Diatoms are an essential part of phytoplankton. The unicellular eukaryote has a cell wall made of silicate, the so-called frustule. Frustules are of physico-chemical and biological interest regarding their origin as well as technically because of their photonic properties. The frustules are divided into two thecae. During cytokinesis, a new, smaller theca is formed from each of the two thecae. As a result, the average size of the diatoms in the population decreases. After reaching a critical size, the diatoms either begin to reproduce sexually or die in subsequent generations.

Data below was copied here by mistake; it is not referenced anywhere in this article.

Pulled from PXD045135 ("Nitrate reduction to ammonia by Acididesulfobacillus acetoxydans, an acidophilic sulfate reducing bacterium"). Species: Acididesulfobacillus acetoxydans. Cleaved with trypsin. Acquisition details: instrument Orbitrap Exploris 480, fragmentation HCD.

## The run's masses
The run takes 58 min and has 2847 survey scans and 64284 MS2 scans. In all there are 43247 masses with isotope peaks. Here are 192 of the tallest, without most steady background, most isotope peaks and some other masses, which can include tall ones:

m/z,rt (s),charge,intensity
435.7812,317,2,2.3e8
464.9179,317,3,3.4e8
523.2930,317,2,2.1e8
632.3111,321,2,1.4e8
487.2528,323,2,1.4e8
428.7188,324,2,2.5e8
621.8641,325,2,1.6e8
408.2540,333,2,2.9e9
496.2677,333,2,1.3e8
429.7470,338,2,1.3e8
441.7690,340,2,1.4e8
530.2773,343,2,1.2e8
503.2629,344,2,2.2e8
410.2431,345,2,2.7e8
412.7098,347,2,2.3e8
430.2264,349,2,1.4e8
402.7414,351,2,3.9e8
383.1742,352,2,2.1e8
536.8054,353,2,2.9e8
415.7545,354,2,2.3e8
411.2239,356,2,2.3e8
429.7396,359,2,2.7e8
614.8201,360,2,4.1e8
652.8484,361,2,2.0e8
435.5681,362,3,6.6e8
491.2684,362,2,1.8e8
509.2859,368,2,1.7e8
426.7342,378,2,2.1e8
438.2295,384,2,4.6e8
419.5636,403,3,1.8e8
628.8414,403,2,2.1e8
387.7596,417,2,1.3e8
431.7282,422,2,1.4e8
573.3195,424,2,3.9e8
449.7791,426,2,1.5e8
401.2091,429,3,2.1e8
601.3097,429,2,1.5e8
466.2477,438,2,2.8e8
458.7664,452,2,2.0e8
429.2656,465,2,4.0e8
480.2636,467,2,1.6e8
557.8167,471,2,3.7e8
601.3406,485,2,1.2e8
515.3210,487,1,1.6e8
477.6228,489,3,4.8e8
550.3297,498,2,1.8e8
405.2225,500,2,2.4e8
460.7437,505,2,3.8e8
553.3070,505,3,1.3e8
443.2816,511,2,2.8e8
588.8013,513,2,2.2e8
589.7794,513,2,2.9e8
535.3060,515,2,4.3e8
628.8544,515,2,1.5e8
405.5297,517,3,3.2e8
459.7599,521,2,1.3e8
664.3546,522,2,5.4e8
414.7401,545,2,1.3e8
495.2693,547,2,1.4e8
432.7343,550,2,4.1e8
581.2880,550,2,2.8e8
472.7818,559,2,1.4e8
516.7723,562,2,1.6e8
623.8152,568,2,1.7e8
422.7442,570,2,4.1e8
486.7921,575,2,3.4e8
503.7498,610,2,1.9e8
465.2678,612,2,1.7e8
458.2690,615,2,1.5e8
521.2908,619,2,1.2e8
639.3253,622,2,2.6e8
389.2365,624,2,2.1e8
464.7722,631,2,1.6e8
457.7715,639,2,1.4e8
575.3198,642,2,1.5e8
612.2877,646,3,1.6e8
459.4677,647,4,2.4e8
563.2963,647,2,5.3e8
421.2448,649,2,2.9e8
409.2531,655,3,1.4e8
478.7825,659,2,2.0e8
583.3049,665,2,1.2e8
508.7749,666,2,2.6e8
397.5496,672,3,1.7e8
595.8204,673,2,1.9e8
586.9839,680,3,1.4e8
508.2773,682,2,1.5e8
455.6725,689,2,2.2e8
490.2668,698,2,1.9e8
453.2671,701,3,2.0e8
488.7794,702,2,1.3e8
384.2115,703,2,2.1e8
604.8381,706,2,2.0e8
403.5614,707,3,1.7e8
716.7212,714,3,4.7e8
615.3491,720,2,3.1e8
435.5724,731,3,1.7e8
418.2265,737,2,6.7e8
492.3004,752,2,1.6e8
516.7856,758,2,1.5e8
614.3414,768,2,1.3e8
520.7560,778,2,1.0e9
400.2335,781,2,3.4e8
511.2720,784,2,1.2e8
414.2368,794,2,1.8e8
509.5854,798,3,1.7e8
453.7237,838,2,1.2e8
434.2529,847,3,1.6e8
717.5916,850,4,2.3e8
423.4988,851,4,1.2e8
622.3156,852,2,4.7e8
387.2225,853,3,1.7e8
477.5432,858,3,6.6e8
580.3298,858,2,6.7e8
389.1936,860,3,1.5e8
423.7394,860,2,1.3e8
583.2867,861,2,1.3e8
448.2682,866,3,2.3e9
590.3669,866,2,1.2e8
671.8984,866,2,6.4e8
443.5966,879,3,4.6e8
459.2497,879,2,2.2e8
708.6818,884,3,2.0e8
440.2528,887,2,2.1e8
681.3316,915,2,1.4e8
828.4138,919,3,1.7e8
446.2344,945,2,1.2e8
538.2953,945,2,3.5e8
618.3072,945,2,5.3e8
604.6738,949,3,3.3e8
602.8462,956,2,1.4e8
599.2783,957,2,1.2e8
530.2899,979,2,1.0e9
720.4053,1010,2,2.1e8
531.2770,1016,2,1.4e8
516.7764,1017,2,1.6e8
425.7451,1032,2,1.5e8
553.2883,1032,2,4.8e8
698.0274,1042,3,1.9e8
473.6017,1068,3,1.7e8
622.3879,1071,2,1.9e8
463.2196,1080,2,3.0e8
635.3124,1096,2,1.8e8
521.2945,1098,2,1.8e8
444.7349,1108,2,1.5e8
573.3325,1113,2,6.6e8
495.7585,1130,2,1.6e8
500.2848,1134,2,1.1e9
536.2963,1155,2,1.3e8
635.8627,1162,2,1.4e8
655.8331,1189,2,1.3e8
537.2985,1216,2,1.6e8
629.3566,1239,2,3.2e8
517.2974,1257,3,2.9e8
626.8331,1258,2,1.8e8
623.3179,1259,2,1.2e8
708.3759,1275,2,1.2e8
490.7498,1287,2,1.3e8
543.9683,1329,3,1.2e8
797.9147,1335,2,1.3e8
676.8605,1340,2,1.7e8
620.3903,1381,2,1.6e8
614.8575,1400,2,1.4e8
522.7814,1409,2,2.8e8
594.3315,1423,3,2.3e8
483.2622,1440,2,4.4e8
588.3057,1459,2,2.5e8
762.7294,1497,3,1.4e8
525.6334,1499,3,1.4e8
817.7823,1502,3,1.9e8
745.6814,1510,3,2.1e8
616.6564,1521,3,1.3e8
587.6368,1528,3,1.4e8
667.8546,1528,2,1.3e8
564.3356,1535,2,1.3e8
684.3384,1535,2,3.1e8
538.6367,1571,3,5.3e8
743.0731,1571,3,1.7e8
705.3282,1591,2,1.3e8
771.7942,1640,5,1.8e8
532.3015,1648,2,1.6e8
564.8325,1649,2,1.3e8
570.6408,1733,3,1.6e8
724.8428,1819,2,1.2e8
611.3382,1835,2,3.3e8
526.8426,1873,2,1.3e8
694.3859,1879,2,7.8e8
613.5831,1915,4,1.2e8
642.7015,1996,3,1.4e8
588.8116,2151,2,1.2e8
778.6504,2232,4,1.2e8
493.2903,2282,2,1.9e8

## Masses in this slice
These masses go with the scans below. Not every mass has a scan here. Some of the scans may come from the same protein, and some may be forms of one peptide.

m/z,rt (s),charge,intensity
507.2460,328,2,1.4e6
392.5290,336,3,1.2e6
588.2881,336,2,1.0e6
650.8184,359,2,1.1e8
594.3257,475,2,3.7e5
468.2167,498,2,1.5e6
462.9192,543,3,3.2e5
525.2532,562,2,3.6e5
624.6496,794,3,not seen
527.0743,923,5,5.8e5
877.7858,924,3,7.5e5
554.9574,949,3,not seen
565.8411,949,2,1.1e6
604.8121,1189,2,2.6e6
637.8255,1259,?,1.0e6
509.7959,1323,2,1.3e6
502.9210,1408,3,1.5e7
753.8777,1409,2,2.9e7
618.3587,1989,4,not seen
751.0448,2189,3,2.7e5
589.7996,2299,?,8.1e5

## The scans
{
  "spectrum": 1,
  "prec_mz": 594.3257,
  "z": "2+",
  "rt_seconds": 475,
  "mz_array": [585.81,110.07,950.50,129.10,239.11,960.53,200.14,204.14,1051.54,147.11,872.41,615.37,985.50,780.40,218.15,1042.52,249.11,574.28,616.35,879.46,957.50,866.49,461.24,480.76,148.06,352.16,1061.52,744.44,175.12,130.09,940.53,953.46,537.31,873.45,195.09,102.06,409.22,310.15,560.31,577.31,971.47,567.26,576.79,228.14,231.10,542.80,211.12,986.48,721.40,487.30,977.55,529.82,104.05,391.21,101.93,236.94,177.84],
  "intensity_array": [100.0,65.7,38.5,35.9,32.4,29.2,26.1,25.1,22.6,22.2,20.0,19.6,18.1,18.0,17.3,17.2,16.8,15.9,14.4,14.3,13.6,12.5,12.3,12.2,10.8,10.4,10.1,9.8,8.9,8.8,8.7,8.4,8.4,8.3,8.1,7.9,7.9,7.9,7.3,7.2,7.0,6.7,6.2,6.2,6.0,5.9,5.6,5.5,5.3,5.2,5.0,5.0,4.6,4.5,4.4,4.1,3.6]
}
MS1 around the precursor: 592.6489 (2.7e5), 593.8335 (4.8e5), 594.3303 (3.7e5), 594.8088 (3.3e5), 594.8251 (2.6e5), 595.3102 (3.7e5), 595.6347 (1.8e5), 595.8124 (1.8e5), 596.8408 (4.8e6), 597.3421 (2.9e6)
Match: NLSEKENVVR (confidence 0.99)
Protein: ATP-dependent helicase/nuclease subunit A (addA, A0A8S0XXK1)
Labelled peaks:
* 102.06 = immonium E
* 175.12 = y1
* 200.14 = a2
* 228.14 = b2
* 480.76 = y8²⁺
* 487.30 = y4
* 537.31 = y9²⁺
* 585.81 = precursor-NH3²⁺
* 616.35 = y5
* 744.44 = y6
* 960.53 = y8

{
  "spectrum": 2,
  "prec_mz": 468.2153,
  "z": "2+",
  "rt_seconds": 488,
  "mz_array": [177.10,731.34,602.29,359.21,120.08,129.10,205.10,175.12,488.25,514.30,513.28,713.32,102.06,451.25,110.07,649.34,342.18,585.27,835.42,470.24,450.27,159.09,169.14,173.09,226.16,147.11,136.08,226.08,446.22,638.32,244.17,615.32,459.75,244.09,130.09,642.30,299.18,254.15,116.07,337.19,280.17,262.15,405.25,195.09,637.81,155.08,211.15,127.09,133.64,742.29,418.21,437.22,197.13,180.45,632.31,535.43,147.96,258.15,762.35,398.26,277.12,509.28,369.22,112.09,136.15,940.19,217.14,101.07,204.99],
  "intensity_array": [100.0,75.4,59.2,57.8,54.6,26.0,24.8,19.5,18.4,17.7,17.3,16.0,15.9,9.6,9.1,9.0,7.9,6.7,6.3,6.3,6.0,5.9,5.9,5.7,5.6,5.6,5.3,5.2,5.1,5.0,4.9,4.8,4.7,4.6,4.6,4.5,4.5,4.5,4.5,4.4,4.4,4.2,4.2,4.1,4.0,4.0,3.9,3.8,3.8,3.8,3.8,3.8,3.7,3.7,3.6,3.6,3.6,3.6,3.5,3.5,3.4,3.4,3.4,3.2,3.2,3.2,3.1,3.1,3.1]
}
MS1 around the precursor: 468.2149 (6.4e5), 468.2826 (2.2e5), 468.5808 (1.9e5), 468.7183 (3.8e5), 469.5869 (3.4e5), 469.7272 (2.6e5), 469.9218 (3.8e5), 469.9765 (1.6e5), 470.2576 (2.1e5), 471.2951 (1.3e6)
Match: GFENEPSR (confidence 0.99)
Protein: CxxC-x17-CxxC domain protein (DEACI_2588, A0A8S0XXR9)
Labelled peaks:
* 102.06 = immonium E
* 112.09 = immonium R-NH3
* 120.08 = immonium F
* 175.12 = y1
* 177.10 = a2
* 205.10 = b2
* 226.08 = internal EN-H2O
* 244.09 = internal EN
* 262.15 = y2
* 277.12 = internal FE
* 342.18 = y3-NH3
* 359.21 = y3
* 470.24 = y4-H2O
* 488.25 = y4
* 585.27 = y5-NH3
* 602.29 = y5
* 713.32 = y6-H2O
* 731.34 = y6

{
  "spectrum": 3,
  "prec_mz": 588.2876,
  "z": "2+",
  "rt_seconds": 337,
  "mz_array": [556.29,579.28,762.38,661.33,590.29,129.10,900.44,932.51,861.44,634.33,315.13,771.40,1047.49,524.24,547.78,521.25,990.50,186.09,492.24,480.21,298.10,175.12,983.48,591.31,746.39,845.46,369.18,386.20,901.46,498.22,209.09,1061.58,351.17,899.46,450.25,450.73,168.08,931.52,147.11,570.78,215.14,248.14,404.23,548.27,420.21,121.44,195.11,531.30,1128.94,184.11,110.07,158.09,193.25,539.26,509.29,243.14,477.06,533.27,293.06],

This poses the questions of which mechanisms influence cytokinesis and when exactly does cell death occur? To answer these questions, the influence of environmental conditions is explored using synchronized cultures. In particular, light as a timer in the day-night cycle and the influence of the wavelength are examined. Furthermore, new techniques are developed which enable observation of individual cells and analysis of cytokinetic mechanisms.